Mark F. Miller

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Mark F. Miller
Majority Leader of the Wisconsin Senate
In office
July 17, 2012 – January 7, 2013
Preceded byScott L. Fitzgerald
Succeeded byScott L. Fitzgerald
Minority Leader of the Wisconsin Senate
In office
January 12, 2011 – March 17, 2012
Preceded byScott L. Fitzgerald
Succeeded byScott L. Fitzgerald
Member of the Wisconsin Senate
from the 16th district
In office
January 3, 2005 – January 4, 2021
Preceded byCharles Chvala
Succeeded byMelissa Agard
Member of the Wisconsin State Assembly
from the 48th district
In office
January 4, 1999 – January 3, 2005
Preceded byDoris Hanson
Succeeded byJoe Parisi
Personal details
Born (1943-02-01) February 1, 1943 (age 78)
Boston, Massachusetts, U.S.
Political partyDemocratic
Spouse(s)Jo Oyama-Miller
Children3
MotherMary E. (Scoon) Miller
FatherEdward Ernst Miller
RelativesMidge Miller (stepmother)
ResidenceMonona, Wisconsin, U.S.
Alma materUniversity of Wisconsin–Madison
WebsiteSenate website
Military service
Allegiance United States
Branch/service
Years of service1966-1995
RankUS-O5 insignia.svg Lt. Colonel, ANG

Mark F. Miller (born February 1, 1943) is a retired American politician. A Democrat, he served 16 years in the Wisconsin State Senate (2005–2021) and was majority leader in 2012. He also served 6 years in the Wisconsin State Assembly.

Early life and family[edit]

Mark Miller was born in Boston, Massachusetts, in 1943, but moved to Wisconsin as a child and graduated from Middleton High School in Middleton. His father, Ed Miller, worked as a professor at the University of Wisconsin. His mother died in 1961, and, in 1963, Miller's father married Marjorie Leeper, who would later become well known in Wisconsin politics as Midge Miller. Midge became a significant activist in Wisconsin, running the Wisconsin presidential primary campaign of U.S. Senator Eugene McCarthy in 1968, and serving 14 years in the Wisconsin State Assembly.[1][2] Mark Miller later credited his stepmother's example as important in his decision to go into public service.

Miller joined the Wisconsin Air National Guard in 1966 and became an aircraft pilot, he remained in the Guard until 1995. He married second-generation Japanese American Jo Oyama in 1968, just after the Supreme Court case of Loving v. Virginia struck down prohibitions against interracial marriage. Wisconsin never had a law prohibiting interracial marriage, but the couple lived for a time in Alabama, where Miller had been stationed with the Air National Guard. Miller referred to this experience as formative in discussing his perspective on marriage equality in the context of Wisconsin amending its Constitution to ban same-sex marriages in 2006.[3] Miller and Jo have three children and reside in Monona, Wisconsin.

Miller obtained his Bachelor's degree in 1973, at age 30, from the University of Wisconsin–Madison. He worked in real estate and entered politics in 1996, when he was elected to the Dane County Board of Supervisors.

Political career[edit]

In 1998, Miller ran for Wisconsin State Assembly in a crowded Democratic primary to replace Doris Hanson, who had resigned to take a new job in the state government. Miller prevailed in the primary over Monona attorney Helen Marks Dicks, Madison city budget analyst Dan Bohrod, and Madison activist Barbara Pennington. In the general election, he faced Republican Madison consultant Kevin Miller, and won 68% of the vote in the Democrat-friendly district. Miller was re-elected in his Assembly seat in 2000 and 2002, and continued his education during this time, attending the Bowhay Institute for Legislative Leadership Development and the Flemming Fellows Leadership Institute.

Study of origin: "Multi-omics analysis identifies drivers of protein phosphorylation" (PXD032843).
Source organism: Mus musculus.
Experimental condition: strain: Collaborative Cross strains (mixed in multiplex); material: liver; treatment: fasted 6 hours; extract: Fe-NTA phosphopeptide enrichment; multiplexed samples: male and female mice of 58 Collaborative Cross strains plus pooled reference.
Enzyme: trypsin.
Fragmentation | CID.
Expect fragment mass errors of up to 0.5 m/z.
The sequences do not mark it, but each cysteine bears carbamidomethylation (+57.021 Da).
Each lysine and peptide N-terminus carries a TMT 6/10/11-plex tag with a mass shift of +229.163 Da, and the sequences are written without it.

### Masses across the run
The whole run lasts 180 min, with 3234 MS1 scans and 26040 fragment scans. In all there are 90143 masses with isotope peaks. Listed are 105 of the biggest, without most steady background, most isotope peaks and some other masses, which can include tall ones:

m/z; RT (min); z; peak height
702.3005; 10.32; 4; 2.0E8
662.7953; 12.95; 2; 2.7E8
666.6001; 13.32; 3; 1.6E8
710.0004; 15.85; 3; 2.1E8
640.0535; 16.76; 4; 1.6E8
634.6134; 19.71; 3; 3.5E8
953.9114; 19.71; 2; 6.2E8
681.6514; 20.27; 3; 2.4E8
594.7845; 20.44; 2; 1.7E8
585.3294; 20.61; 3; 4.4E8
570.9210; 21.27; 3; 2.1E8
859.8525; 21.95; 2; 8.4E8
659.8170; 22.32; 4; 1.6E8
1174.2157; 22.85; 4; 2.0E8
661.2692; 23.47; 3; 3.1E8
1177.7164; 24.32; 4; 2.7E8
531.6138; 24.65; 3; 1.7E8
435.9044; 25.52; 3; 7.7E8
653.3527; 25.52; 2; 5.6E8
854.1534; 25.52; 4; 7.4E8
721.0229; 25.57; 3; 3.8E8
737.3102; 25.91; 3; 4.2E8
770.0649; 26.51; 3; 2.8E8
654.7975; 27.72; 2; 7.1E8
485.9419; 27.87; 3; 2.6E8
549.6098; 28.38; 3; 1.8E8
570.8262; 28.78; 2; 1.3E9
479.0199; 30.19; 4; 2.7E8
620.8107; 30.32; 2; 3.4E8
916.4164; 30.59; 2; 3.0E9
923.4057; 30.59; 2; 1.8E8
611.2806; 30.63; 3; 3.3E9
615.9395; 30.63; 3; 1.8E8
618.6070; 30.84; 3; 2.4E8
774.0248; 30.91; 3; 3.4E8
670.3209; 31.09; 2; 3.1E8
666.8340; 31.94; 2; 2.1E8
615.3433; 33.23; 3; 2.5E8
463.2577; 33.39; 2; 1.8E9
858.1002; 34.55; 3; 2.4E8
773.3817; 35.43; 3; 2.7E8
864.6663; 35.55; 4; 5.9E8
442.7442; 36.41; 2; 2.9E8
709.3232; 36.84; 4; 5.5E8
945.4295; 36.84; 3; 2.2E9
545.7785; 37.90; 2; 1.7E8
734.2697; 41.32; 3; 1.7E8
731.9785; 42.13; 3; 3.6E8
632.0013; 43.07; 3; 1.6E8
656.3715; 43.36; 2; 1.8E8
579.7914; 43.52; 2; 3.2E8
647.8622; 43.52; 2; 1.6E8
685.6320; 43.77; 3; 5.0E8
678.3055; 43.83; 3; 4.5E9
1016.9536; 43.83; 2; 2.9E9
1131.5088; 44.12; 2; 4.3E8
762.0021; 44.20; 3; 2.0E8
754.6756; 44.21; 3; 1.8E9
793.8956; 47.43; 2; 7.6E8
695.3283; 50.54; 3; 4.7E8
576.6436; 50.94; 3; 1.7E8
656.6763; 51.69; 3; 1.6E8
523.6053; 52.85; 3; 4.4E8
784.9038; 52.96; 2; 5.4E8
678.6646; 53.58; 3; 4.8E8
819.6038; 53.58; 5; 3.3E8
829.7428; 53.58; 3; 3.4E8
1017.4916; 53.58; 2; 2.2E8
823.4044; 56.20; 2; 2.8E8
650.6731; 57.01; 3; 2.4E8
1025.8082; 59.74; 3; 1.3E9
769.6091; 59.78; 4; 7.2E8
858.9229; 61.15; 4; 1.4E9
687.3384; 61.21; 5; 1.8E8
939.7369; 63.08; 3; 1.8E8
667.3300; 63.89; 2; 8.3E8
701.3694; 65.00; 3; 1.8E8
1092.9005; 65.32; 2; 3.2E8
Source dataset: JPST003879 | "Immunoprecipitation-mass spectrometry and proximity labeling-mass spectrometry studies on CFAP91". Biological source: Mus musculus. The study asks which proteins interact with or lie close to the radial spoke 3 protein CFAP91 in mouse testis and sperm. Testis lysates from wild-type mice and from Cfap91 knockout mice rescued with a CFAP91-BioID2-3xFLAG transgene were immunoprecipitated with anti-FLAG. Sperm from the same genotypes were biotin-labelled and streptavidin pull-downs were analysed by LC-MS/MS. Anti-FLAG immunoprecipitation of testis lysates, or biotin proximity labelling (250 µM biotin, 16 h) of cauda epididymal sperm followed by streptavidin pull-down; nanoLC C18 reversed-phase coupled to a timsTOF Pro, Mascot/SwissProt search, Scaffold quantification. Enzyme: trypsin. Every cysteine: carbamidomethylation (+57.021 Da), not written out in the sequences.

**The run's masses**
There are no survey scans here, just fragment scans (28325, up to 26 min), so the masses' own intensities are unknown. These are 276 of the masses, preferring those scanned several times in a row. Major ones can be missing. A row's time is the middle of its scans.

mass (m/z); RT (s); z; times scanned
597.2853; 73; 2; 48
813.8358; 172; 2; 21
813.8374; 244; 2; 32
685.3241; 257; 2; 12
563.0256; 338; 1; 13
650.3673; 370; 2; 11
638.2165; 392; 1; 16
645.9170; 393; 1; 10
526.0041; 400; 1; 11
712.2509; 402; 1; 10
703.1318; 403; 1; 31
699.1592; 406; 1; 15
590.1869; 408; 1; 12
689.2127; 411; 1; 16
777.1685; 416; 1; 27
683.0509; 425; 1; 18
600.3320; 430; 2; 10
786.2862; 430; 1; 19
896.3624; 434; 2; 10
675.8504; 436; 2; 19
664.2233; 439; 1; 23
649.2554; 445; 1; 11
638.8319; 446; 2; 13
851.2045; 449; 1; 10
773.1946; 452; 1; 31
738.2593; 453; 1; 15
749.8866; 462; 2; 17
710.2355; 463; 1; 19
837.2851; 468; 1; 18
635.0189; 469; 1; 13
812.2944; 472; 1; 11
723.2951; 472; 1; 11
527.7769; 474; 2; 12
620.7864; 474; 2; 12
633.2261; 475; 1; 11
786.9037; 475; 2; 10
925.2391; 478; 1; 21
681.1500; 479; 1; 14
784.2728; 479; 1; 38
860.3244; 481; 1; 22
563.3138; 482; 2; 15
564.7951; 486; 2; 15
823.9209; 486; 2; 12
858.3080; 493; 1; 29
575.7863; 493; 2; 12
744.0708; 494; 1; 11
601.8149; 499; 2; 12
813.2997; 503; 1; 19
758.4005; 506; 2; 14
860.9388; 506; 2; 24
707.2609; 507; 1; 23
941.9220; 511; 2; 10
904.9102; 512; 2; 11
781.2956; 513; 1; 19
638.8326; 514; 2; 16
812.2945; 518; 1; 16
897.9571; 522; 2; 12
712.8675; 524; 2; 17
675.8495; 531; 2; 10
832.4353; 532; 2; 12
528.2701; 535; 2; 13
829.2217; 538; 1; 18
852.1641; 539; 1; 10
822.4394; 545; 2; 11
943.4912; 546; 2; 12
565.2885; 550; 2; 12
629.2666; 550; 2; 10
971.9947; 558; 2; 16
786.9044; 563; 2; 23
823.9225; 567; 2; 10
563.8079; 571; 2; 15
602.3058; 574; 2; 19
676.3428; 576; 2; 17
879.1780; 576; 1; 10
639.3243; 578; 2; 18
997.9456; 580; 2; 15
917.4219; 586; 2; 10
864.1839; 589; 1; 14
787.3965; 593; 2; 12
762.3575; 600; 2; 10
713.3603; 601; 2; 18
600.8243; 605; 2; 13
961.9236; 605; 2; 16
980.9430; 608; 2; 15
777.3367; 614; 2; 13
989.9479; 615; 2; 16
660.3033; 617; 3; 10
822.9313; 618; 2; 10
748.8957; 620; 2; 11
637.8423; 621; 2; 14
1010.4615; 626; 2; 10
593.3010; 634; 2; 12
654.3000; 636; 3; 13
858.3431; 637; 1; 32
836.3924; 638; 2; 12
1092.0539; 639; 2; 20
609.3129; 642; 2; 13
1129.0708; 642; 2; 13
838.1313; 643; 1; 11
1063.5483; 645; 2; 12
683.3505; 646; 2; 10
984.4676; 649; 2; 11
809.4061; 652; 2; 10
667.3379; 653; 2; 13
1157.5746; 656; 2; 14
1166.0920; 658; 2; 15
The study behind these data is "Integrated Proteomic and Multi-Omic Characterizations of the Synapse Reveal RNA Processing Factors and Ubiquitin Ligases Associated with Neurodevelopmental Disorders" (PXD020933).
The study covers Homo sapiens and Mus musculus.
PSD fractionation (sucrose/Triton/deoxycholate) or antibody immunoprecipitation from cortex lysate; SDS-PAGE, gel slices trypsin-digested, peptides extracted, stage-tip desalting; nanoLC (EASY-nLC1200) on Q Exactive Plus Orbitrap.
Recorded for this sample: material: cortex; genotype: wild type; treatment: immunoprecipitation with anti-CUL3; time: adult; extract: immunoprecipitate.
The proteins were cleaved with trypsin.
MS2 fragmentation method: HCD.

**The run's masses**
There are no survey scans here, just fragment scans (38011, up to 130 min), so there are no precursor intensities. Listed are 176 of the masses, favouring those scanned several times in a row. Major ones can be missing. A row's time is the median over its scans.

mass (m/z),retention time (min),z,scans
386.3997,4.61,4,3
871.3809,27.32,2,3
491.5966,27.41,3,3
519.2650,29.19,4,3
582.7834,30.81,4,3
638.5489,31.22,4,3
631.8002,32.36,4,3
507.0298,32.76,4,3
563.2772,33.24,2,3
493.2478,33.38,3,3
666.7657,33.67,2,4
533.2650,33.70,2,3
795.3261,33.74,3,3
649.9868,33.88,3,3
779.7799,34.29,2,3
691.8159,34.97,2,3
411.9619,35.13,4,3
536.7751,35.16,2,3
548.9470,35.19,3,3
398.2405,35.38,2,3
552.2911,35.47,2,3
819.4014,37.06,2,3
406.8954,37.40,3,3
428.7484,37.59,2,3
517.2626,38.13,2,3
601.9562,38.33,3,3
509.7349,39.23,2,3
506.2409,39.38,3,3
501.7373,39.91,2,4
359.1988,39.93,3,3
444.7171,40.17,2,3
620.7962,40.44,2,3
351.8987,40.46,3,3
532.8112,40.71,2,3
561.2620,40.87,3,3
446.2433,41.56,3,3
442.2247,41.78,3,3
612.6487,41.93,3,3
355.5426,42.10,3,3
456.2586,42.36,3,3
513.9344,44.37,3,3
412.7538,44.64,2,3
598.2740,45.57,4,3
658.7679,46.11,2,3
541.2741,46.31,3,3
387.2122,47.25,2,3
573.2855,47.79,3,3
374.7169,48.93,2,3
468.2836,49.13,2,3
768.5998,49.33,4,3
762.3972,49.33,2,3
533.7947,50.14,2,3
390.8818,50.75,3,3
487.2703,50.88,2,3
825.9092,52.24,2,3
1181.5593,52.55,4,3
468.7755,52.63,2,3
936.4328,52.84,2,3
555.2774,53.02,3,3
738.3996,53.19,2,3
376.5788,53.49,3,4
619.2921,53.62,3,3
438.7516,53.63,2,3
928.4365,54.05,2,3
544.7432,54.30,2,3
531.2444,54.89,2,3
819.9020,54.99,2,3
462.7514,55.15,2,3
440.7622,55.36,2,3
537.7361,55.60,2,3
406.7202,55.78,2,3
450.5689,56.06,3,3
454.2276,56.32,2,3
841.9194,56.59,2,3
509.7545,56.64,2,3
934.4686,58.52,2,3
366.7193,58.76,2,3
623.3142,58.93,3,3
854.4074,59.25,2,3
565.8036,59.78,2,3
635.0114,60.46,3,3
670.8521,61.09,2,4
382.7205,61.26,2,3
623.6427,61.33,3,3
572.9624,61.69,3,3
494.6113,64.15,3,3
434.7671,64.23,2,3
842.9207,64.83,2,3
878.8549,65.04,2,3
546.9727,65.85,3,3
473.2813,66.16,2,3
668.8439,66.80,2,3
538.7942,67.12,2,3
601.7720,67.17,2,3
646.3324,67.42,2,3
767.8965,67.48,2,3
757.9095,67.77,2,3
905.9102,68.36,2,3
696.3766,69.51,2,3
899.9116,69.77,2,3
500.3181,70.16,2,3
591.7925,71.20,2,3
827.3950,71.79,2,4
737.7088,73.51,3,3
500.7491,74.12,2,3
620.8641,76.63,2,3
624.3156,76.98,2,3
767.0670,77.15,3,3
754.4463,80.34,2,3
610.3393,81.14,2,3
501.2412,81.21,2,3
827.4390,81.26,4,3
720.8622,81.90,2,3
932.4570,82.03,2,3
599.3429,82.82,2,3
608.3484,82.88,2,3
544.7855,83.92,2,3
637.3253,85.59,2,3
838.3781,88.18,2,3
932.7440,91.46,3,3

In 2004 he seized an opportunity to run for the Wisconsin State Senate in the 16th district, where incumbent Charles Chvala was facing criminal indictment.[4] Miller faced fellow-Assemblymember Tom Hebl in the Democratic primary and prevailed with about 58% of the vote.

Miller rose through the ranks in the Democratic caucus and was chosen as caucus chairman when the Democrats took the majority in 2007. Later that year, he became co-chair of the powerful Joint Finance Committee.[5]

2011 Wisconsin protests[edit]

The 2010 elections gave Republicans full control of state government with Scott Walker as Governor and new majorities in the Legislature. Miller was chosen as the new leader for Senate Democrats in the minority, and expressed interest in working with the new majority to advance the business of the state.[6] However, Governor Walker's Budget Repair Bill—ending collective bargaining rights for public employee unions—was seen as so radical that it provoked massive protests at the State Capitol. As Republicans signaled their intent to quickly pass the legislation despite the protests, Miller fled the state with the 13 other Democratic State Senators, to deny the Senate a quorum. As the bill was nonetheless being passed during the evening hours of March 9, 2011, Miller commented acidly, "In 30 minutes, 18 senators undid 50 years of civil rights".[7][8]

A series of recall elections followed the Budget Repair Bill controversy, as Democrats were targeted for leaving the state and Republicans were targeted for the legislation itself. Miller was one of the senators subject to a recall movement. Organizers of the recall came within 268 votes of recalling him and had the option of merging their signatures with those collected by the Utah-based group American Patriot Recall Coalition in order to meet the minimum number of signatures required. However, the group decided not to do so because they claimed "the APRC is a front group for either wrecking conservative causes or for simple money making."[9]